Rust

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Rust is a compiled programming language designed for speed, concurrency, and memory safety. Rust programs can run almost anywhere, from low-power embedded devices to web servers.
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Track mentors

39 Mentors

Our mentors are friendly, experienced Rust developers who will help teach you new techniques and tricks.
Track students

17,922 Students

Join thousands of students who have enjoyed learning and improving their skills by taking this track.
Track exercises

92 Exercises

Hundreds of hours have gone into making these exercises fun, useful, and challenging to help you enjoy learning.

About Rust

pub fn hello() -> &'static str {
    "Hello, World!"
}

Rust is a systems programming language that runs blazingly fast, prevents segfaults, and guarantees thread safety. It aims to bring modern language design and an advanced type system to systems programming. Rust does not use a garbage collector, using advanced static analysis to provide deterministic drops instead. It accomplishes this via the concept of ownership.

Rust's core and the standard library are intentionally minimal; batteries are not included. Rustaceans are instead encouraged to add libraries, called crates, to the language by sharing them on crates.io.

Rust is most frequently used for applications where speed, performance and stability are essential. The Awesome Rust list collects examples of Rust projects, which include CLI tools, ORMs, operating systems and games. Regardless of what you build in Rust, it will be fast and memory safe!

The home page for Rust is rust-lang.org. Rust has excellent documentation at rust-lang.org/documentation.html. Newcomers should start with "The Book" located at doc.rust-lang.org/book/.

Join the Rust track

A tremendous learning opportunity to explore the depth of your own knowledge

Exercism is fantastic in learning new languages but that is not the extent of it. If you are a "more experienced" programmer you may have encountered impostor syndrome: the idea you don't really know what you think you know. Exercism lets you solve problems and put them in the space of open feedback which is a tremendous learning opportunity to explore the depth of your own knowledge. Even if you have been programming in a language for awhile it is worth checking into Exercism to see where you stand with current implementation practices.

Relaxed. Encouraging. Supportive.

Meet the Rust Track mentors

Once you join the Rust language track, you will receive support and feedback from our team of mentors. Here are the bios of a few of the mentors of this track.

Avatar of Caleb Boylan

Caleb Boylan https://github.com/squidboylan

I am a student and spend most of my time hacking on personal projects. I enjoy Rust as it makes some of the more painful parts of programming easier to handle.
Avatar of Sebastian Magri

Sebastian Magri https://github.com/sebasmagri

I been using Rust both at work and as a hobby for a while now. Its an awesome project that makes it easy to learn and contribute, and improves really fast while remaining compliant with its principles.
Avatar of Andrew Radev

Andrew Radev https://github.com/AndrewRadev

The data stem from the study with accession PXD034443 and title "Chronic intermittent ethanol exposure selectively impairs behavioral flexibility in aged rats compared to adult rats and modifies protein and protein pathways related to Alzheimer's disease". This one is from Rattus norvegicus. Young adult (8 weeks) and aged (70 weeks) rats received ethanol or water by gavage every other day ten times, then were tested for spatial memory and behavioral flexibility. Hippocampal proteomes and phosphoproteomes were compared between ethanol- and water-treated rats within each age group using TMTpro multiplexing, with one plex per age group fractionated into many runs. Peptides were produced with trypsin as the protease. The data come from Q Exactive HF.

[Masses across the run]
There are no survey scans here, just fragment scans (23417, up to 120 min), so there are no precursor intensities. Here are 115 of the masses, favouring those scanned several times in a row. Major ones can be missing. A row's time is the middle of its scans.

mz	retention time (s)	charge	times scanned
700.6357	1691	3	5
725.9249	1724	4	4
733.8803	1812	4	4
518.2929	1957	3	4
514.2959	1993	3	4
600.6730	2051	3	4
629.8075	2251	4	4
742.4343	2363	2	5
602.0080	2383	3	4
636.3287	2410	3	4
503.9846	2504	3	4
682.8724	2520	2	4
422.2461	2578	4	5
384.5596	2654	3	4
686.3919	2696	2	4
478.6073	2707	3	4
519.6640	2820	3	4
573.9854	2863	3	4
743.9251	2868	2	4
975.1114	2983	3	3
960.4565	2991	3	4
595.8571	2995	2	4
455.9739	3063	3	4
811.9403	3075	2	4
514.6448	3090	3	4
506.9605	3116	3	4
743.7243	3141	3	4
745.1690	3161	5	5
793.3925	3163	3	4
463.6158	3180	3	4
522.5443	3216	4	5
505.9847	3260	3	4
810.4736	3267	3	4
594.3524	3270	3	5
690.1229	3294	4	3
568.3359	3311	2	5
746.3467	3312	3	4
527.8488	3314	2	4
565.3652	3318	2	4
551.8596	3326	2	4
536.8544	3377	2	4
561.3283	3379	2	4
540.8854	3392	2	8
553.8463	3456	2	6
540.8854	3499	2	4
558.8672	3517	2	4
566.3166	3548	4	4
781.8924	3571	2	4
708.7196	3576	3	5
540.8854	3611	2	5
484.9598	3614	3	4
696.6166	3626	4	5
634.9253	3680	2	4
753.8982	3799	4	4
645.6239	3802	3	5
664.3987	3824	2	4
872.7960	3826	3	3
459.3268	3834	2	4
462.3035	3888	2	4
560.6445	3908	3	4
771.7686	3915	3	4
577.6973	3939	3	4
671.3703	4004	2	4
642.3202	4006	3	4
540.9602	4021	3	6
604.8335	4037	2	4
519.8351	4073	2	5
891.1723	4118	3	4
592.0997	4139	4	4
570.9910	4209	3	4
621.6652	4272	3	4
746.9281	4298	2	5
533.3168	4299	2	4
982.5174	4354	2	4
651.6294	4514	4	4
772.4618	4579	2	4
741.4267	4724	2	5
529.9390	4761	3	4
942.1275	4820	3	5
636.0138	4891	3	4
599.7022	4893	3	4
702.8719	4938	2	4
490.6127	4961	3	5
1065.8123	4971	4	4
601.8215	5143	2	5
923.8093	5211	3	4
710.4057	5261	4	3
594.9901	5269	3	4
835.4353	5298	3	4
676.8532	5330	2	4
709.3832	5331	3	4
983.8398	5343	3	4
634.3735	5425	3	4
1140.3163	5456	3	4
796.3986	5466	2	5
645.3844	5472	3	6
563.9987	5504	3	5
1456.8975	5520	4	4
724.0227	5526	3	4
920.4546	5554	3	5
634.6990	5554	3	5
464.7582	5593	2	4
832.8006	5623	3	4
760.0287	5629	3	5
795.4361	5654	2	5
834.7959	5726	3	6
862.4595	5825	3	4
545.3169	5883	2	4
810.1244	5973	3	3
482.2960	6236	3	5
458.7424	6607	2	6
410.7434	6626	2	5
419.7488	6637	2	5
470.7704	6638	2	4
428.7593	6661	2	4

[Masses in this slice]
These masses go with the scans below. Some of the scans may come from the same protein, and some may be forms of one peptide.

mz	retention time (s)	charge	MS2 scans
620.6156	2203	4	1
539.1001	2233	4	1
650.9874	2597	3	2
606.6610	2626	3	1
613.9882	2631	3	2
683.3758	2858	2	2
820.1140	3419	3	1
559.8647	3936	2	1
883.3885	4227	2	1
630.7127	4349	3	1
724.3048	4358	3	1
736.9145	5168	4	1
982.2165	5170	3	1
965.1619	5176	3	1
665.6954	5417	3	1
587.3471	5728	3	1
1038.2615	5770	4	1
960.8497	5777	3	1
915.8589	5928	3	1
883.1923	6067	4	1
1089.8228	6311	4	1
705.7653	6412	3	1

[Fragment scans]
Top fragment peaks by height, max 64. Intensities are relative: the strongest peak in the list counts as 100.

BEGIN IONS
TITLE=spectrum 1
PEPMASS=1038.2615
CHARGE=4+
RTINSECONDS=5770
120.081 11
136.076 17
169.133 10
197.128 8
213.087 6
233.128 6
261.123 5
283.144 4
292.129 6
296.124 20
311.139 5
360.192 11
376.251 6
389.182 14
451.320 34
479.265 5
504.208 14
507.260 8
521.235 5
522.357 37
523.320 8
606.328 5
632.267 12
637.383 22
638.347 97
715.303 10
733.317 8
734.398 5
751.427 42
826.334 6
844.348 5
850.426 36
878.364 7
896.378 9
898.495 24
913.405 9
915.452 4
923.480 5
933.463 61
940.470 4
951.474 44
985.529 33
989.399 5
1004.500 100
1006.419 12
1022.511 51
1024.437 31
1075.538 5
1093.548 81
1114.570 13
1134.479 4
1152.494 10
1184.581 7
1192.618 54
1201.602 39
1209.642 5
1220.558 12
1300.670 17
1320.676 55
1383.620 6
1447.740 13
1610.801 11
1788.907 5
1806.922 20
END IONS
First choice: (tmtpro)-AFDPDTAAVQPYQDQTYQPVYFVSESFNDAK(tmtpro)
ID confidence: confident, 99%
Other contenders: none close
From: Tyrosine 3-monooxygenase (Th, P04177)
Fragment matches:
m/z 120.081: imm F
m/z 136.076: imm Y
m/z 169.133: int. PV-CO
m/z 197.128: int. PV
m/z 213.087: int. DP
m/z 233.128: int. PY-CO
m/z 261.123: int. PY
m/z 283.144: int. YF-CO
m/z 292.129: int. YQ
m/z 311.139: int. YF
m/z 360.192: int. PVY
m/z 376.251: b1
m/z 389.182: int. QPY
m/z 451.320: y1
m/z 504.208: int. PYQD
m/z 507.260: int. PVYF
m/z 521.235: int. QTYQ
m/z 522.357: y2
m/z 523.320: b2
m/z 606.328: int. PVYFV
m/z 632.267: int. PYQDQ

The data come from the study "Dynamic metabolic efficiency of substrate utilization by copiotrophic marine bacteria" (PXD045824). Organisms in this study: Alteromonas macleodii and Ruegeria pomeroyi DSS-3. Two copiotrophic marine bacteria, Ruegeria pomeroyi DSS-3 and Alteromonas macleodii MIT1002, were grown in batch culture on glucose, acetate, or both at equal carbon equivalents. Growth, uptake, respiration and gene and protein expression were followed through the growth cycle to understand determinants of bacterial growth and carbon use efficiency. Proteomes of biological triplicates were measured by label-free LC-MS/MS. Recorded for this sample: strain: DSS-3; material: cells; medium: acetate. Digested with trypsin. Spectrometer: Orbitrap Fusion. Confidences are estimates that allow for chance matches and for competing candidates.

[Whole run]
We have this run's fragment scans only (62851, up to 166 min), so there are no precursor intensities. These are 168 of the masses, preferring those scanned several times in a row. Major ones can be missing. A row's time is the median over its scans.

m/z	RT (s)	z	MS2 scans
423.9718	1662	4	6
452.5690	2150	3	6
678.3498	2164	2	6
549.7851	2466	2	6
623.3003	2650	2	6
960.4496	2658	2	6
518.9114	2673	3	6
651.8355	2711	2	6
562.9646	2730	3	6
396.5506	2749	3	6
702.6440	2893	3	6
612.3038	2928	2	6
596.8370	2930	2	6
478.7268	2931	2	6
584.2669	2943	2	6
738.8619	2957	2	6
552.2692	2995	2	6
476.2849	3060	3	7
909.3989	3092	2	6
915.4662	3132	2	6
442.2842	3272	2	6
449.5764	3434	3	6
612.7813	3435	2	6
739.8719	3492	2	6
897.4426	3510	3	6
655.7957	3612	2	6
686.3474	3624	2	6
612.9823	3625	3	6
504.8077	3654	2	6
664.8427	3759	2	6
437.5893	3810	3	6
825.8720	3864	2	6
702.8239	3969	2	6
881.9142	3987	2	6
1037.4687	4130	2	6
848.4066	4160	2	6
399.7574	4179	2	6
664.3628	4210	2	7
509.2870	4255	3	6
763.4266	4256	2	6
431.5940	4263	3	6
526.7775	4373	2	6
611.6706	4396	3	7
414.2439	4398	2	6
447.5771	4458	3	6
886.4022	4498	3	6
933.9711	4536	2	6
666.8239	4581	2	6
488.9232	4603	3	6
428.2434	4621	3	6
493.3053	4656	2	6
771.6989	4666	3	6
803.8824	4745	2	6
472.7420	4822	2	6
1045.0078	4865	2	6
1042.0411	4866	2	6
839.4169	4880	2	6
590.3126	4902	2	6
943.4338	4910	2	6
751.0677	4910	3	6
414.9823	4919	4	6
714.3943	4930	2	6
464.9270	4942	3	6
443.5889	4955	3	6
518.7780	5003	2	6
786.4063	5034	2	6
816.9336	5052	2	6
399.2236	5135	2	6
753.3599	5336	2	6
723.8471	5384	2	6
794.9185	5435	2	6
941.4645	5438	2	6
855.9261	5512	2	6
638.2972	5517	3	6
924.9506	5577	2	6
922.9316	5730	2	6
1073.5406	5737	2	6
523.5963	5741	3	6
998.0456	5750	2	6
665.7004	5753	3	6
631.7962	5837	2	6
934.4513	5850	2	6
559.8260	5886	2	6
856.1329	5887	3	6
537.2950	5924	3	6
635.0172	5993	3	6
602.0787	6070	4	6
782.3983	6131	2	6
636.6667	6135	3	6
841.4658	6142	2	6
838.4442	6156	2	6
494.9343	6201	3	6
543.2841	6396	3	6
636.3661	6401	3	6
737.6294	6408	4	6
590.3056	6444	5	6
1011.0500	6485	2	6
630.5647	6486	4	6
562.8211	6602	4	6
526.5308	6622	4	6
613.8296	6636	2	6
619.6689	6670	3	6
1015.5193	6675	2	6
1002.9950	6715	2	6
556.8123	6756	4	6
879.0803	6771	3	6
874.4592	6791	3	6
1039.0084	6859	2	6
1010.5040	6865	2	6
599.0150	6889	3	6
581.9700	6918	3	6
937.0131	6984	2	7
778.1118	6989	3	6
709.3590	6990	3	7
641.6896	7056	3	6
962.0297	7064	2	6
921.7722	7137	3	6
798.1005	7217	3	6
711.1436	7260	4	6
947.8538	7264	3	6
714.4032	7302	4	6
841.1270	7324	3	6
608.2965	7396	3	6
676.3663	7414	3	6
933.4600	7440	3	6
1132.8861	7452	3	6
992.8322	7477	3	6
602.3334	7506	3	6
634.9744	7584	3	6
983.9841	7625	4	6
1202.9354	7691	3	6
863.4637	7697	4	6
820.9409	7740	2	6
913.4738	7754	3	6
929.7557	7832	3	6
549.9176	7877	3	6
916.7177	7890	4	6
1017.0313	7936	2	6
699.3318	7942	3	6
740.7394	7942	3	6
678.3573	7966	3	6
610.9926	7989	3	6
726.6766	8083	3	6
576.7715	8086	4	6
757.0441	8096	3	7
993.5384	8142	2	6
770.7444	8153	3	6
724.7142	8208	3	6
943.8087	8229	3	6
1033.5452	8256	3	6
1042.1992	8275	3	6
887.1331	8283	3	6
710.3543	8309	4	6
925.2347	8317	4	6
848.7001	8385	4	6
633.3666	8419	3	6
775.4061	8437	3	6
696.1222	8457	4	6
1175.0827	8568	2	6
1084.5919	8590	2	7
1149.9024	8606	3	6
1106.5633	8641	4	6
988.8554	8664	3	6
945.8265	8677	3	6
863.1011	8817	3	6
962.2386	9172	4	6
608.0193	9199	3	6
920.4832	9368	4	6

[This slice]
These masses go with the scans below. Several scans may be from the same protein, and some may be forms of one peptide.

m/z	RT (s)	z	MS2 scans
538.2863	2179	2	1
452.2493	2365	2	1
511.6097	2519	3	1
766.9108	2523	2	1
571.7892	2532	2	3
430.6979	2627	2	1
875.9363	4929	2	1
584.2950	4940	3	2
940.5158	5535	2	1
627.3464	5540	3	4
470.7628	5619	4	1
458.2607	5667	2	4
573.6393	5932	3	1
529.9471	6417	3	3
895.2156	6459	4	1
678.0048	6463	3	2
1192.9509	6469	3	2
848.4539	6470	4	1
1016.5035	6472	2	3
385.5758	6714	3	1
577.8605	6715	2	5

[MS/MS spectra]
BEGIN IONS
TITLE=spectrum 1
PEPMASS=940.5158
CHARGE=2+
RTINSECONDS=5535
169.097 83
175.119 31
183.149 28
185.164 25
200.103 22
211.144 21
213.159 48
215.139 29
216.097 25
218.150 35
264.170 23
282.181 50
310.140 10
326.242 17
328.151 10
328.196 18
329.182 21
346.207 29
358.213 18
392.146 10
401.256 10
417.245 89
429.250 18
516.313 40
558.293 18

Rust is a language that feels as comfortable as the next Ruby. While I can't say I'm an expert quite yet, I've taught a university course in it, so I hope I've picked up enough skill to help beginners out.
Avatar of Sven Steinbauer

Sven Steinbauer https://github.com/Svenito

I am a C++ and Python developer who is learning Rust. I feel that teaching is a great way to learn, so I am hoping to give back a little while learning more myself.
Avatar of weihanglo

weihanglo https://github.com/weihanglo

Aim to use Rust and WebAssembly in my daily routines. Love Rust because of its passionate and welcoming community.
Avatar of Brenton Alker

Brenton Alker https://github.com/tekerson

Rust brings an expressive type-system to low-level perfomance and portability. The WASM support ties in particularly well with web development where I spend most of my time and I'm excited to join others on this learning path.
Fun. Challenging. Interesting

Community-sourced Rust exercises

These are a few of the 92 exercises on the Rust track. You can see all the exercises here.

Circular Buffer
hard
generics
buffers
OCR Numbers
hard
chunks
lines
slices
ETL
medium
btree
Isogram
medium
chars
iterators
strings
Simple Linked List
medium
lists
type conversion
structs
Macros
hard
macros
macros by example
hashmaps
Passionate. Knowledgeable. Creative.

Meet the Rust Track maintainers

The Rust Maintainers are the brains behind the Rust Track. They spend their spare time creating interesting and challenging exercises that we can all learn from. We are incredibly grateful for their hard work. Here are the bios of a few of the maintainers of this track.

Avatar of Peter Tseng

Peter Tseng

"Break glass in case of emergency" maintainer
Avatar of Meade Kincke

Meade Kincke Code Artistry

I love real-world, usable examples. I'm a huge fan of being able to help others to make something work how it should with maximum performance. I especially love Rust and have written a tool called BrewStillery in it and GTK-rs.
Avatar of Peter Goodspeed-Niklaus

Peter Goodspeed-Niklaus

definitely not an ai gone rogue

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